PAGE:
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Trip Report Norwegian Jade Adriatic Cruise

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As first time cruisers, we weren’t sure what to expect, but by the end of our two weeks, we were very pleased with our choice of cruise companies and the itinerary. We are usually independent travellers who like to spend several weeks in the one place, so for us to be constantly visiting new countries and cities made quite a change.

We had a mid-ship balcony cabin (with full length window and room for 2 chairs), on deck 9, port side. This proved to be a great position – handy to everything, and gave us fantastic views of the sunset over Venice as we left on our first night.

There was a vast array of places on board to dine, plenty of organised on board activities for those who wanted them, and quiet spaces for those who didn’t.

Our cruise was the last week in September and the first week in October. This timing worked well; the worst of the summer crowds had left, yet the weather was still warm and comfortable.

The 14 day journey began and ended in Venice, with stops at Dubrovnik, Split, Katakolon, Mykonos, Santorini,Corfu and Izmir. We missed out on the planned stop for Athens, due to a general strike on that day, but were given an extra stop in Mykonos instead.

At most towns the ship either tied up at the wharf, or if not, tenders transported us instead. If the wharf wasn’t close to the tourism attractions, free shuttle buses were provided – these ran continually, so it was easy to stay as long or short a time as we wanted in each place. At all times there were staff members there to help with whatever was needed, making getting on and off the tender vessels very easy.

The process of unloading passengers each day was extremely well organised; generally we arrived in port well before the due docking time, so all the port formalities were over by the time we were due to leave the ship. Always those taking ship-organised tours left by one exit, and the rest of us by another, so there was no long delays anywhere.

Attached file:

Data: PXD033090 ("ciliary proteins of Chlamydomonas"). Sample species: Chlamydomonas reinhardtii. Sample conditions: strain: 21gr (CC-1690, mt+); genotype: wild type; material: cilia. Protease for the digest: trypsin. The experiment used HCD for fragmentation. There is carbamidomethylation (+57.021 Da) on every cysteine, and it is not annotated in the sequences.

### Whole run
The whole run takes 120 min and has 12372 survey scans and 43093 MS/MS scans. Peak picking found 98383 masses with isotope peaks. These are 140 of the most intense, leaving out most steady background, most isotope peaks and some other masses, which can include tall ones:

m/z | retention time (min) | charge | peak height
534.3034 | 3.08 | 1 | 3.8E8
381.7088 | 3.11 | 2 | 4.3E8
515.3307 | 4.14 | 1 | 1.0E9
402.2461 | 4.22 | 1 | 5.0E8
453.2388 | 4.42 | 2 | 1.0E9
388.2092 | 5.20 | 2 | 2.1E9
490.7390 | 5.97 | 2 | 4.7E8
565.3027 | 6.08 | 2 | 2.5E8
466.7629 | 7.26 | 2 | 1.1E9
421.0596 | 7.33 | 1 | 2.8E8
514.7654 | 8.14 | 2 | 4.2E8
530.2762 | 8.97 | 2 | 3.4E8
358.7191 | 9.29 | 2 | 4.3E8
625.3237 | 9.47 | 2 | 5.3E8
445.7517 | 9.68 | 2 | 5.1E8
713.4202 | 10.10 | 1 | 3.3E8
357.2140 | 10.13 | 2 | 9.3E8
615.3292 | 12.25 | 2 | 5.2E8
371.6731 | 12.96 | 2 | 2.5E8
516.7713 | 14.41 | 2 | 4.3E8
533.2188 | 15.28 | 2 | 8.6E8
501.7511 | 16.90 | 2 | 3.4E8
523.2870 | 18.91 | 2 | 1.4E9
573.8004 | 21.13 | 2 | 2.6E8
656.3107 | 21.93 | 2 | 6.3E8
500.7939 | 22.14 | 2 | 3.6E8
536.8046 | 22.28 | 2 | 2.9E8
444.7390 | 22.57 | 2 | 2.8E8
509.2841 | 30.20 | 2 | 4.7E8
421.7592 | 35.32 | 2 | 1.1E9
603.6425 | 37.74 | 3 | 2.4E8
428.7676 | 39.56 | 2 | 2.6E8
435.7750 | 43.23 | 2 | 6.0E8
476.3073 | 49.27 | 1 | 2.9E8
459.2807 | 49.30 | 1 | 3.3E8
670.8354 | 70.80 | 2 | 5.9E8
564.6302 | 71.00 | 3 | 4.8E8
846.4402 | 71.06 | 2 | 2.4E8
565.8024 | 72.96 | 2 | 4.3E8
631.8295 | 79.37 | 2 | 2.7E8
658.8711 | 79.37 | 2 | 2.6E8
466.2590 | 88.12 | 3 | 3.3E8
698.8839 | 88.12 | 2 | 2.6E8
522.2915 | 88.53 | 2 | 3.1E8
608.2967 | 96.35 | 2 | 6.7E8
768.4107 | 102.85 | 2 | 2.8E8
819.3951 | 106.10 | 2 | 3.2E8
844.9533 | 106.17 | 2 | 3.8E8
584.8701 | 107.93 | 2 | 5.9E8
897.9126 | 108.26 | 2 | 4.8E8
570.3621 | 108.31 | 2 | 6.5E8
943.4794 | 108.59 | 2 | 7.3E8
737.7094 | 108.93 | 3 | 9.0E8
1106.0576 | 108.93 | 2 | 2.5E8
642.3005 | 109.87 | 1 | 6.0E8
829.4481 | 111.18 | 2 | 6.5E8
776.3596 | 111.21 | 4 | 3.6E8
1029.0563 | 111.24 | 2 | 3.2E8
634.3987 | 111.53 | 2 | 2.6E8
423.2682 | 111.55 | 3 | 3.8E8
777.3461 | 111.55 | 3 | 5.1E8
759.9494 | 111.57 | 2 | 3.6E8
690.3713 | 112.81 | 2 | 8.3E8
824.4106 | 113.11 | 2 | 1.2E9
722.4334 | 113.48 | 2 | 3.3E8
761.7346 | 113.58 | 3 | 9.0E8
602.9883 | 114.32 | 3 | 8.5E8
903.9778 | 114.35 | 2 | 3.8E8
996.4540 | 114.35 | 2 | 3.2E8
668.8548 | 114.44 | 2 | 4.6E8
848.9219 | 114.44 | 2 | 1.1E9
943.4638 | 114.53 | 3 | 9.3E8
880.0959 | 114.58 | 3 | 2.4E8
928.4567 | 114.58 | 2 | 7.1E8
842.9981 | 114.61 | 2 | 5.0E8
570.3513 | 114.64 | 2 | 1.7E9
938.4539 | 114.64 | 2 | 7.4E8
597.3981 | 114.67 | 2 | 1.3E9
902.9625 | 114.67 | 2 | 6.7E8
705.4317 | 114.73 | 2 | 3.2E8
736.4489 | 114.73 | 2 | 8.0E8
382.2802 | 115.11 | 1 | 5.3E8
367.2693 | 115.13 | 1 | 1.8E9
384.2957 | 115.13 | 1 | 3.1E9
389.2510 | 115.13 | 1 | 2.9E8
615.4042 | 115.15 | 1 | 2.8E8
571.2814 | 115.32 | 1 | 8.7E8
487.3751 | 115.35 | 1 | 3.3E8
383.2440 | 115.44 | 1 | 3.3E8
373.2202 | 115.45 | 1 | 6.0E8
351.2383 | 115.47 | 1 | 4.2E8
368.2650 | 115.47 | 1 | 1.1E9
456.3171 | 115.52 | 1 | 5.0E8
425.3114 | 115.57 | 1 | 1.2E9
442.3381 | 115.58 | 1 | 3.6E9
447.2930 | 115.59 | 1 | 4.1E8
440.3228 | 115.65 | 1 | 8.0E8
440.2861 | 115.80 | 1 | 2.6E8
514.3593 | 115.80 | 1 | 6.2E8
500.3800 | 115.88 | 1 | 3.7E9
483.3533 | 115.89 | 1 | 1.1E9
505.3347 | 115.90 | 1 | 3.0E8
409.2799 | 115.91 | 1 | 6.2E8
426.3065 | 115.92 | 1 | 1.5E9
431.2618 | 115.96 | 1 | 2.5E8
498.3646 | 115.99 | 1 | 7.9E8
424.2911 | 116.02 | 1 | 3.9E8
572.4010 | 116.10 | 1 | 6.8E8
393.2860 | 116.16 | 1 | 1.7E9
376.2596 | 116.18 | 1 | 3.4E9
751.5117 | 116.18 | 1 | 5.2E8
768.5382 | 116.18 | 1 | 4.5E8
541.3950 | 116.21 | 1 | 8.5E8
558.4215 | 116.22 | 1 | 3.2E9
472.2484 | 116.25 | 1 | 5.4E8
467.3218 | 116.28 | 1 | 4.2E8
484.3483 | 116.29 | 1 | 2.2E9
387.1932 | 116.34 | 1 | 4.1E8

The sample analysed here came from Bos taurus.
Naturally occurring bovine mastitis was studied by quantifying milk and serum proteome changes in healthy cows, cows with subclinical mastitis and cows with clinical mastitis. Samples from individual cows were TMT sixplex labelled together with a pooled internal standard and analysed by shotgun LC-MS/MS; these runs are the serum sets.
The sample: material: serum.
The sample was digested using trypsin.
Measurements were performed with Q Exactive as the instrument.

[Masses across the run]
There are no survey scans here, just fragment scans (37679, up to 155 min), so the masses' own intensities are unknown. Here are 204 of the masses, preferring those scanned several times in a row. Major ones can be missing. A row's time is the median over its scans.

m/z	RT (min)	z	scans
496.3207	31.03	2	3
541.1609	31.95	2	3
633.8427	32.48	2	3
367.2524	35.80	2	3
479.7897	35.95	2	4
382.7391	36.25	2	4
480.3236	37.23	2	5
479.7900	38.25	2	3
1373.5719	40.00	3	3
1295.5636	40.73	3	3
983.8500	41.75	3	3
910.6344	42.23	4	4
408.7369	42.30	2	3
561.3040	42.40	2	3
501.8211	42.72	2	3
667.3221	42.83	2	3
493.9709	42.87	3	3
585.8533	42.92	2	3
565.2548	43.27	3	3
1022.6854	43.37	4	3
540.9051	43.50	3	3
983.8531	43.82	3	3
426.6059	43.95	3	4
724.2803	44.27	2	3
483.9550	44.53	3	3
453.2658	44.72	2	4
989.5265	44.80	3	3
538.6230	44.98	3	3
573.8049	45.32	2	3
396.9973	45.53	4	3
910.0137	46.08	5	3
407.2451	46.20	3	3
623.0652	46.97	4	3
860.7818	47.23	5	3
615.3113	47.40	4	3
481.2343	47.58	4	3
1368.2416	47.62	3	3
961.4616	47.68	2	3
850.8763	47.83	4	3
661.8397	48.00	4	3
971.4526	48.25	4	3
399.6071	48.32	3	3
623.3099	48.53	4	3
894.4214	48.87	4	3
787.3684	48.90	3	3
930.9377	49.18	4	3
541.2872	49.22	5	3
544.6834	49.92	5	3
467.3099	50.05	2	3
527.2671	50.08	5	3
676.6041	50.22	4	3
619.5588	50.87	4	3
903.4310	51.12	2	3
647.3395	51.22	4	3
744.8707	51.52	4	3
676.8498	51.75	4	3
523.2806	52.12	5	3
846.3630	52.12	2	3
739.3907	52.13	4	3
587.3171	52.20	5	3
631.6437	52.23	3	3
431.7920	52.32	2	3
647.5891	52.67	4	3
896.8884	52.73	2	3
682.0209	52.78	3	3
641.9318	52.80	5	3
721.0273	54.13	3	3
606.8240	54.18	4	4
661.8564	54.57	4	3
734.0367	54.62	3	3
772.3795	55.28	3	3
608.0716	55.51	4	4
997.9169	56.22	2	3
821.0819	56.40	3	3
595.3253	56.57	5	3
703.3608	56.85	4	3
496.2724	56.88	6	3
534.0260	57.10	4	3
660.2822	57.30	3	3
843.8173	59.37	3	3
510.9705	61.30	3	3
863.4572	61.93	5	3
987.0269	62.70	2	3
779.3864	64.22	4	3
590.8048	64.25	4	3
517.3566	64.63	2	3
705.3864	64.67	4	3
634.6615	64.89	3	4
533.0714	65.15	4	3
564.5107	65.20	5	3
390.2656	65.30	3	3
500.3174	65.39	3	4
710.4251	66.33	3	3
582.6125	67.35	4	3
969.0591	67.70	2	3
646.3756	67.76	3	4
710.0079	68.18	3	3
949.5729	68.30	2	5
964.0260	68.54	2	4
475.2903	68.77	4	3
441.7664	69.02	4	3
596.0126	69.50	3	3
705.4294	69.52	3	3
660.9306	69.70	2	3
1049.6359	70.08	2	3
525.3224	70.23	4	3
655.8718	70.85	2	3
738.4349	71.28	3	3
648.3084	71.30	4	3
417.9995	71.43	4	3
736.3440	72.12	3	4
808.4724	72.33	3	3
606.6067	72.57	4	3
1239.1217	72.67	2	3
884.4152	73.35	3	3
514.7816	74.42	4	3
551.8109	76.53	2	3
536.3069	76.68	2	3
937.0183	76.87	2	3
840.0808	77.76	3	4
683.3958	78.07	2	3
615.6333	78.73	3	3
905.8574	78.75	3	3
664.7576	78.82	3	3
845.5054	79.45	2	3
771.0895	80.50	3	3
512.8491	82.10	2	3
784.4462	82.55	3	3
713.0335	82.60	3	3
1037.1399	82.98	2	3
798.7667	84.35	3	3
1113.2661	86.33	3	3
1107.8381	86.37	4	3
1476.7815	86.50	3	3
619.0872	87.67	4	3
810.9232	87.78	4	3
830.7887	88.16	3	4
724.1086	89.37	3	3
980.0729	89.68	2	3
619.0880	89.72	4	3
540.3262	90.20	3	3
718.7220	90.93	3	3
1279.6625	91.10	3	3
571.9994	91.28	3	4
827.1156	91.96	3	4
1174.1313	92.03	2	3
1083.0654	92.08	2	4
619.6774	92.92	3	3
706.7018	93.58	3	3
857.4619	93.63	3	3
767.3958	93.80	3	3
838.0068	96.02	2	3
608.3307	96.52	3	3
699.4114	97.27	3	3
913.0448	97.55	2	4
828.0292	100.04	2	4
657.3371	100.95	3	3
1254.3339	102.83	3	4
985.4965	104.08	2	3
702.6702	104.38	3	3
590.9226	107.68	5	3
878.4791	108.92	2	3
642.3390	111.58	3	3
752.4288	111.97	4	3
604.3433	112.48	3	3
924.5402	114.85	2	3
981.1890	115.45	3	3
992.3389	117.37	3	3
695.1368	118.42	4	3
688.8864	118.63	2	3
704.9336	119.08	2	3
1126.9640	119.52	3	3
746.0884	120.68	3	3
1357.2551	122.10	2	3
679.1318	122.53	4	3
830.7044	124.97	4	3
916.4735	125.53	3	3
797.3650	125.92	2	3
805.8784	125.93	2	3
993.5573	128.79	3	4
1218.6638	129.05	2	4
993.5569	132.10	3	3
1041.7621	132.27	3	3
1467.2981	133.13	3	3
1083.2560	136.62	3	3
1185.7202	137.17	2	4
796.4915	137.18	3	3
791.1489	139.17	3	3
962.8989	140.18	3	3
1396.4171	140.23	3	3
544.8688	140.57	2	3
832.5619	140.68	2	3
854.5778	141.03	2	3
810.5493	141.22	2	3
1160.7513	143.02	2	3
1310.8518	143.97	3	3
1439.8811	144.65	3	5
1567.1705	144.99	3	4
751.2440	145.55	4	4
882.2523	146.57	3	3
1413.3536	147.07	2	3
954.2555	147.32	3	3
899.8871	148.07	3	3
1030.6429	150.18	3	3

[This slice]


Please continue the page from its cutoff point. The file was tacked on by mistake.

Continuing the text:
Most days we did our own thing, meaning we could come and go from the ship when it suited us, rather than being tied to a group itinerary. Often we came back to the ship for lunch and a quick refresh, then ventured out again to see another part of the town.

On Santorini we did book up the tour to Oia; I had read that this is the best part of the island, and we were so glad that we took that option. It is possible to do by public transport, but we would have wasted a lot of time working out where to go, and would have missed out on the commentary provided by our guide. Once we reached Oia, we were free to do our own thing, so weren’t trying to negotiate those narrow passages as a large group.

On Mykonos we went from the ship by tender into the small harbour, and had a lovely morning getting completely bamboozled in all the tiny, winding streets. After a couple of hours we decided to return to the ship for some lunch and R&R, then back in again in the afternoon for some more wandering. The walk around the Little Venice area and up to the windmills is very easy to find, and the views are excellent.

I can see why Mykonos is such a popular place - it's so picturesque with all the white buildings, cobbled streets and deep blue sea. You'd have to be a local to find your way around easily - none of the tiny streets have any names!
Everything leads eventually back to the harbour, so it would be difficult to get really lost.

When we got back to the dock, the crew had ice cold hand towels, iced water, fruit skewers and icy poles for us before we hopped on to the tender; they certainly do pampering with style.